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Getting a Mortgage after Bankruptcy


paperfree Aditi Bansal 29:14
Published on Monday, June 19, 2017

Filing for bankruptcy may save some of your property, but it’s one of most financially damaging decisions a person can ever make. There are other measures you can take as an alternative to bankruptcy and save your credit rating.

tags  #Mortgage After Bankruptcy  #Timely Payments #Credit Report

 

Sometimes, bankruptcy may be your only play. In that case, be prepared to be denied access to loans/mortgage by lenders for the next 7-10 years — the length of time bankruptcy records remains on your credit report.

If you ever want to get a mortgage, you will have to wait until your bankruptcy has been discharged. It’s only then that you can start to repair the damage done to your credit score. The vast majority banks will still deny mortgage for two years after your bankruptcy has been discharged. Here are a few tips to you get a mortgage after bankruptcy:

Timely Payments

Ensure that for any line of credit that might be still open, make timely payments. If you have an auto loan, pay on time. Paying your open lines of credit on time is the best way to rebuild your credit score.

Get New Credit

To get a mortgage, you need a credit card on your credit report. You will not be able to obtain a credit card coming straight out of bankruptcy. You can, however, get a secured credit card. You will be required to open a savings account and make a deposit as security for the card. You cannot exceed the amount of your initial deposit. Offers from credit card companies will start coming in after 6-12 months of making timely payments.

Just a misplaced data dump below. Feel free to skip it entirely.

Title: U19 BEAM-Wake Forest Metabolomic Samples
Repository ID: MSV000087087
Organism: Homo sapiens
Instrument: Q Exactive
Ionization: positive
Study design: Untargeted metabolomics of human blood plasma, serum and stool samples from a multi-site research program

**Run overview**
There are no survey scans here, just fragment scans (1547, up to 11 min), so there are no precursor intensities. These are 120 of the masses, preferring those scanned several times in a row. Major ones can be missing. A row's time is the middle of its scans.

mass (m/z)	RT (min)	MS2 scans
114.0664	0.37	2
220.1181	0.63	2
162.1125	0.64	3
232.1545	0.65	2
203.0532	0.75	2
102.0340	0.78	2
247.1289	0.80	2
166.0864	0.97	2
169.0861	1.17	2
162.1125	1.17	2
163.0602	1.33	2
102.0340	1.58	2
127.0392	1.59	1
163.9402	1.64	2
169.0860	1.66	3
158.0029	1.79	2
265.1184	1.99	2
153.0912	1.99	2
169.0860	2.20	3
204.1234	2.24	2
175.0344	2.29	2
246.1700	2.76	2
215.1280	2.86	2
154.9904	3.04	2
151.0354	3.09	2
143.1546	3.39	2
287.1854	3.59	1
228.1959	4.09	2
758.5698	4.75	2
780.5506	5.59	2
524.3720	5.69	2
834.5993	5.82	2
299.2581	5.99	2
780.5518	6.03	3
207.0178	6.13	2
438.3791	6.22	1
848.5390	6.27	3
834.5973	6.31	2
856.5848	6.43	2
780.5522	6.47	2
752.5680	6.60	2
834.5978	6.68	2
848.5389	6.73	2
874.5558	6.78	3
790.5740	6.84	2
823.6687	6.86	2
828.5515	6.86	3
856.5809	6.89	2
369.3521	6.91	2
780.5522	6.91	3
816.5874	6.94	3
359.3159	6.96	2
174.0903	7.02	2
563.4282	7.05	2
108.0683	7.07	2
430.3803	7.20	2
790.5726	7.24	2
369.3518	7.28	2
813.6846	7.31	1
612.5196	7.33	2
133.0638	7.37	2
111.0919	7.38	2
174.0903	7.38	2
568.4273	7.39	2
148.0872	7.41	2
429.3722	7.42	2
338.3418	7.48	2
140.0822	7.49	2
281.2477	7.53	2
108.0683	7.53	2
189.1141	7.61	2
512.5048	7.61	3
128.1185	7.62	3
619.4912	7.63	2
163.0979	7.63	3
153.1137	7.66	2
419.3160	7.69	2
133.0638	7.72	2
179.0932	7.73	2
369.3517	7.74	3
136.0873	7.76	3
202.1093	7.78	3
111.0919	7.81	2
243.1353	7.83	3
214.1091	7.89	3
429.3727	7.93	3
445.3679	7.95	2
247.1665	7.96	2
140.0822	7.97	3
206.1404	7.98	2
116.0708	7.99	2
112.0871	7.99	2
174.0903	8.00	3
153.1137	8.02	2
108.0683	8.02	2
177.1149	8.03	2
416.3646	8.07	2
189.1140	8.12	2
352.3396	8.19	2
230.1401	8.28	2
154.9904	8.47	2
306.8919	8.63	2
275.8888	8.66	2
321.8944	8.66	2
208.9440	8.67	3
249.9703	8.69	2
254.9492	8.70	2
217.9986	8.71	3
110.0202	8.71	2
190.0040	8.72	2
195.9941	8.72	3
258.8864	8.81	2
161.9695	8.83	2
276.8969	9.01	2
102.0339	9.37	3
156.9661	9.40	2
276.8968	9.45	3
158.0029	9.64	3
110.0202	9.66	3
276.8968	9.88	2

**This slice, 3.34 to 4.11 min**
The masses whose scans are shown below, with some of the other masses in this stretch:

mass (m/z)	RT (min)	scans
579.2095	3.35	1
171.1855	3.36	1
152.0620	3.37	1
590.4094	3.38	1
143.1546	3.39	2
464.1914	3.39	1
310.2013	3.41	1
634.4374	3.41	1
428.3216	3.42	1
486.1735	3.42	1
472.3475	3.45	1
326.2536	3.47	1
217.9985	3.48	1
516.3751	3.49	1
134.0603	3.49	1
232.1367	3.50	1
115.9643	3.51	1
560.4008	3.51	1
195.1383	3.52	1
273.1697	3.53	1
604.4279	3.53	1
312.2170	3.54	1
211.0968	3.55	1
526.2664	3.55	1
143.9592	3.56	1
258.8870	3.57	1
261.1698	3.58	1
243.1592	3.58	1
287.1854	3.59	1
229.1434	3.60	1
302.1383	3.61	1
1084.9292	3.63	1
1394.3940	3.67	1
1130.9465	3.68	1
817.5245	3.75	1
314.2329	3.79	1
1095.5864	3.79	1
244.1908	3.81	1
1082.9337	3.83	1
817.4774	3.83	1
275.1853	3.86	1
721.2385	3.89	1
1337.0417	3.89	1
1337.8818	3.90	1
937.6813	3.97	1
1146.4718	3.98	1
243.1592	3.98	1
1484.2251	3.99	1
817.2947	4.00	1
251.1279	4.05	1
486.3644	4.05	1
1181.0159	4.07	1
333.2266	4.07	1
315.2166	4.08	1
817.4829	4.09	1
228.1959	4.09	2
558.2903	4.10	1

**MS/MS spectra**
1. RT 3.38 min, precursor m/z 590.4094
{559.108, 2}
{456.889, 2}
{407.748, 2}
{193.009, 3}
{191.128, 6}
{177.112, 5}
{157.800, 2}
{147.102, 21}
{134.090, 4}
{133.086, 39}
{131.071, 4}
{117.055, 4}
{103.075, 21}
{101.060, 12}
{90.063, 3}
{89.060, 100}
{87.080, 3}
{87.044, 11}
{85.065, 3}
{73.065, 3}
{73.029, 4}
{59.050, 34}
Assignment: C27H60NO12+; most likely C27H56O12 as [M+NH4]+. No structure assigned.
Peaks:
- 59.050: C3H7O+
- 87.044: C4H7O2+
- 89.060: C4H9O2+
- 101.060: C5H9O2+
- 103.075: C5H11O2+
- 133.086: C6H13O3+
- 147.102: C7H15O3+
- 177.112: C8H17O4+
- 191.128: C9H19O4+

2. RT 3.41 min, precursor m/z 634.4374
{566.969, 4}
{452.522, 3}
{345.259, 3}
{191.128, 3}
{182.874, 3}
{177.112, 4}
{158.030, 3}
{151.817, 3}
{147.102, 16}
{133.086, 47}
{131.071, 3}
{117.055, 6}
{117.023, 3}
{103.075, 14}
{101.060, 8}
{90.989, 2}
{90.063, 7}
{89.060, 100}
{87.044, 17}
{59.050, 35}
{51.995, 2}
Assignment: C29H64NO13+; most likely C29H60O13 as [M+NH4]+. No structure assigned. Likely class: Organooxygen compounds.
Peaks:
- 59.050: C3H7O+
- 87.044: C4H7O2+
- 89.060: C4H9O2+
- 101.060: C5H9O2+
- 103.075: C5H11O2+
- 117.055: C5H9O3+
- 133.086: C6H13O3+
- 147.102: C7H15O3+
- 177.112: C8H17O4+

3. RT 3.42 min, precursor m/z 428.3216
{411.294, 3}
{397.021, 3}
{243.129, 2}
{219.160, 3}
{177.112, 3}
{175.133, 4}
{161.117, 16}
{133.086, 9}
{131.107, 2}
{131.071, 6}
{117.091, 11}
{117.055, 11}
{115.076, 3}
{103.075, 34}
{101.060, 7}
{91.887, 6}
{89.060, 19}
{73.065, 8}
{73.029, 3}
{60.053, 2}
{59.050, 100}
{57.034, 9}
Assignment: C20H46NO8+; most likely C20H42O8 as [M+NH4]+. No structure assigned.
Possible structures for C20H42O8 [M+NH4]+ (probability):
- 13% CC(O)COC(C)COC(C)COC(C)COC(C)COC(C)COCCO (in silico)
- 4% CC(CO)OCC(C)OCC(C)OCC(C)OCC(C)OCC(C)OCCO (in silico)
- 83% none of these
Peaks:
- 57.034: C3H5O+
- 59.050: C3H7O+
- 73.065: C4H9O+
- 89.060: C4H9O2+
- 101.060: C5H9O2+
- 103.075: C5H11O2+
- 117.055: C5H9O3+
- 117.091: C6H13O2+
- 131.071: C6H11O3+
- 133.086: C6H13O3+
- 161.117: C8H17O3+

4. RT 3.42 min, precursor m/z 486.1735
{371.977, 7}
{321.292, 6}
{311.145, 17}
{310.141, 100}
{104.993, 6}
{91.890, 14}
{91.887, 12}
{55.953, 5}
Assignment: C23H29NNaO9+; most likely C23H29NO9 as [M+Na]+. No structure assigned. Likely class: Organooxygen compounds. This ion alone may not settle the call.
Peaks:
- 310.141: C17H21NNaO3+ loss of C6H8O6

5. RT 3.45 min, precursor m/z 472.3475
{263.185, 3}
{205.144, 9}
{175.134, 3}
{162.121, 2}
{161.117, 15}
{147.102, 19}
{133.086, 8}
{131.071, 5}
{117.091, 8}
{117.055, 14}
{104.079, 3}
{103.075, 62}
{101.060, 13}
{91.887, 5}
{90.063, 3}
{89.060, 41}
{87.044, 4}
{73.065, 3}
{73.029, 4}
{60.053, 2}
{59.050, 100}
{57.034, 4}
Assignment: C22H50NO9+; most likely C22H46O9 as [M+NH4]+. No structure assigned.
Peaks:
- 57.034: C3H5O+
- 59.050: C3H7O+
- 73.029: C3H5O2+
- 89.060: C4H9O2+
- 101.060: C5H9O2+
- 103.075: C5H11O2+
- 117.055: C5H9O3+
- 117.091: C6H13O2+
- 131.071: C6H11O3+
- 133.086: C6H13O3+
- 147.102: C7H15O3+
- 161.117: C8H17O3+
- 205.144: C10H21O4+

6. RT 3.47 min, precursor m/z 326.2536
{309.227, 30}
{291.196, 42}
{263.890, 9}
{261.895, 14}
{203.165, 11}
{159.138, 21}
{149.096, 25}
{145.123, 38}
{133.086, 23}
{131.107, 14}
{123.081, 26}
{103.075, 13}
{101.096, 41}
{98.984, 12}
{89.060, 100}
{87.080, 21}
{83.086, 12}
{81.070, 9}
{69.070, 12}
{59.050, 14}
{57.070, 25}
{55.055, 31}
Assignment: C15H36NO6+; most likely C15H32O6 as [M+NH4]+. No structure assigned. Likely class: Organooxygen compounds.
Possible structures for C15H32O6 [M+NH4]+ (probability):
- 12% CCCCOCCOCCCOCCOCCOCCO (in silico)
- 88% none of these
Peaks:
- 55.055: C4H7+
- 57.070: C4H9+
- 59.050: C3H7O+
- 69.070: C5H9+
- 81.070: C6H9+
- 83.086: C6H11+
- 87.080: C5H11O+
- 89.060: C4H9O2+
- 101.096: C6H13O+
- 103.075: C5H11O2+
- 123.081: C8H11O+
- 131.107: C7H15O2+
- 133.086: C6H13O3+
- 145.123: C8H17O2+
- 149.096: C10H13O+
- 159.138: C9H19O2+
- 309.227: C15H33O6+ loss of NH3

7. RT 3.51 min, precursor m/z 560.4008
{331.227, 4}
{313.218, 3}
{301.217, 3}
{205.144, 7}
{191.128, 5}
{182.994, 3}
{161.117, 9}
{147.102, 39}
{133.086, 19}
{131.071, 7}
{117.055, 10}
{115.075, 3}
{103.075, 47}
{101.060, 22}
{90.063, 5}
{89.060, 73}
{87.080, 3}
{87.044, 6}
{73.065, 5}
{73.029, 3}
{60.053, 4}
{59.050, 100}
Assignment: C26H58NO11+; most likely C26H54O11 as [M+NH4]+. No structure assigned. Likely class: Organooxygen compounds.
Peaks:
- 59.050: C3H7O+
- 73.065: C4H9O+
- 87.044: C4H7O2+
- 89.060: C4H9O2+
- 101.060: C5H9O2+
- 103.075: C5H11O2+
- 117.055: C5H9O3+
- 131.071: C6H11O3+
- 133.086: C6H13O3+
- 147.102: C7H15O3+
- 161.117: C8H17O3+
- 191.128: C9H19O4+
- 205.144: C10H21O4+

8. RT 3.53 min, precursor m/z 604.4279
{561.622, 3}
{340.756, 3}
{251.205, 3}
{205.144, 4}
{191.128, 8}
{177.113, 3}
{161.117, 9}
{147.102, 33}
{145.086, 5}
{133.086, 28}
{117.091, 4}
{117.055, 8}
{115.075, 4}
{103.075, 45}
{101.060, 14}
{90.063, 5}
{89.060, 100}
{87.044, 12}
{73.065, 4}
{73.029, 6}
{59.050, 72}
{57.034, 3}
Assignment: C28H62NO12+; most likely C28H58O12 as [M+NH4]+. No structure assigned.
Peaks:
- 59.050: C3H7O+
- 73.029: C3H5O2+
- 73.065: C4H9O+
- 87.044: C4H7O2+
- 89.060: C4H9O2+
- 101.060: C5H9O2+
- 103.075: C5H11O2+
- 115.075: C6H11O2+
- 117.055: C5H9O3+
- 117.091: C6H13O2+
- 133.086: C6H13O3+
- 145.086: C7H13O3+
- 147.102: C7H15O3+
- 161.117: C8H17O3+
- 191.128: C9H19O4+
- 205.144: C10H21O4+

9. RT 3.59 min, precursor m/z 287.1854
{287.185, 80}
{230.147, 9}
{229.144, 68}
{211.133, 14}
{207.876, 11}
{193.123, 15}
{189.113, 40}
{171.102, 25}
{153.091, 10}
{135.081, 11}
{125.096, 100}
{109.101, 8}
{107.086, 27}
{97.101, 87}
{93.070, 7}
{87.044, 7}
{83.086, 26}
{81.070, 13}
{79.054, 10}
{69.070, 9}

Start Saving For a Down Payment

If your credit record is still poor, you better start saving. Making a down payment can help you secure a mortgage. You may also get a mortgage in the form a hard money loan, but you will be required to have at least a 30 percent down payment to qualify for a hard money mortgage.

Consider an FHA Loan

It will be hard to qualify for a mortgage with a less than stellar credit score. Luckily, there are other mortgage products designed to people with low credit scores. One of them is the FHA loan. FHA is a government funded loan program with a small down payment (3.5 percent) and is just good as a traditional loan.



This page with a focus on Mortgage After Bankruptcy, Timely Payments was shared by Aditi Bansal.

 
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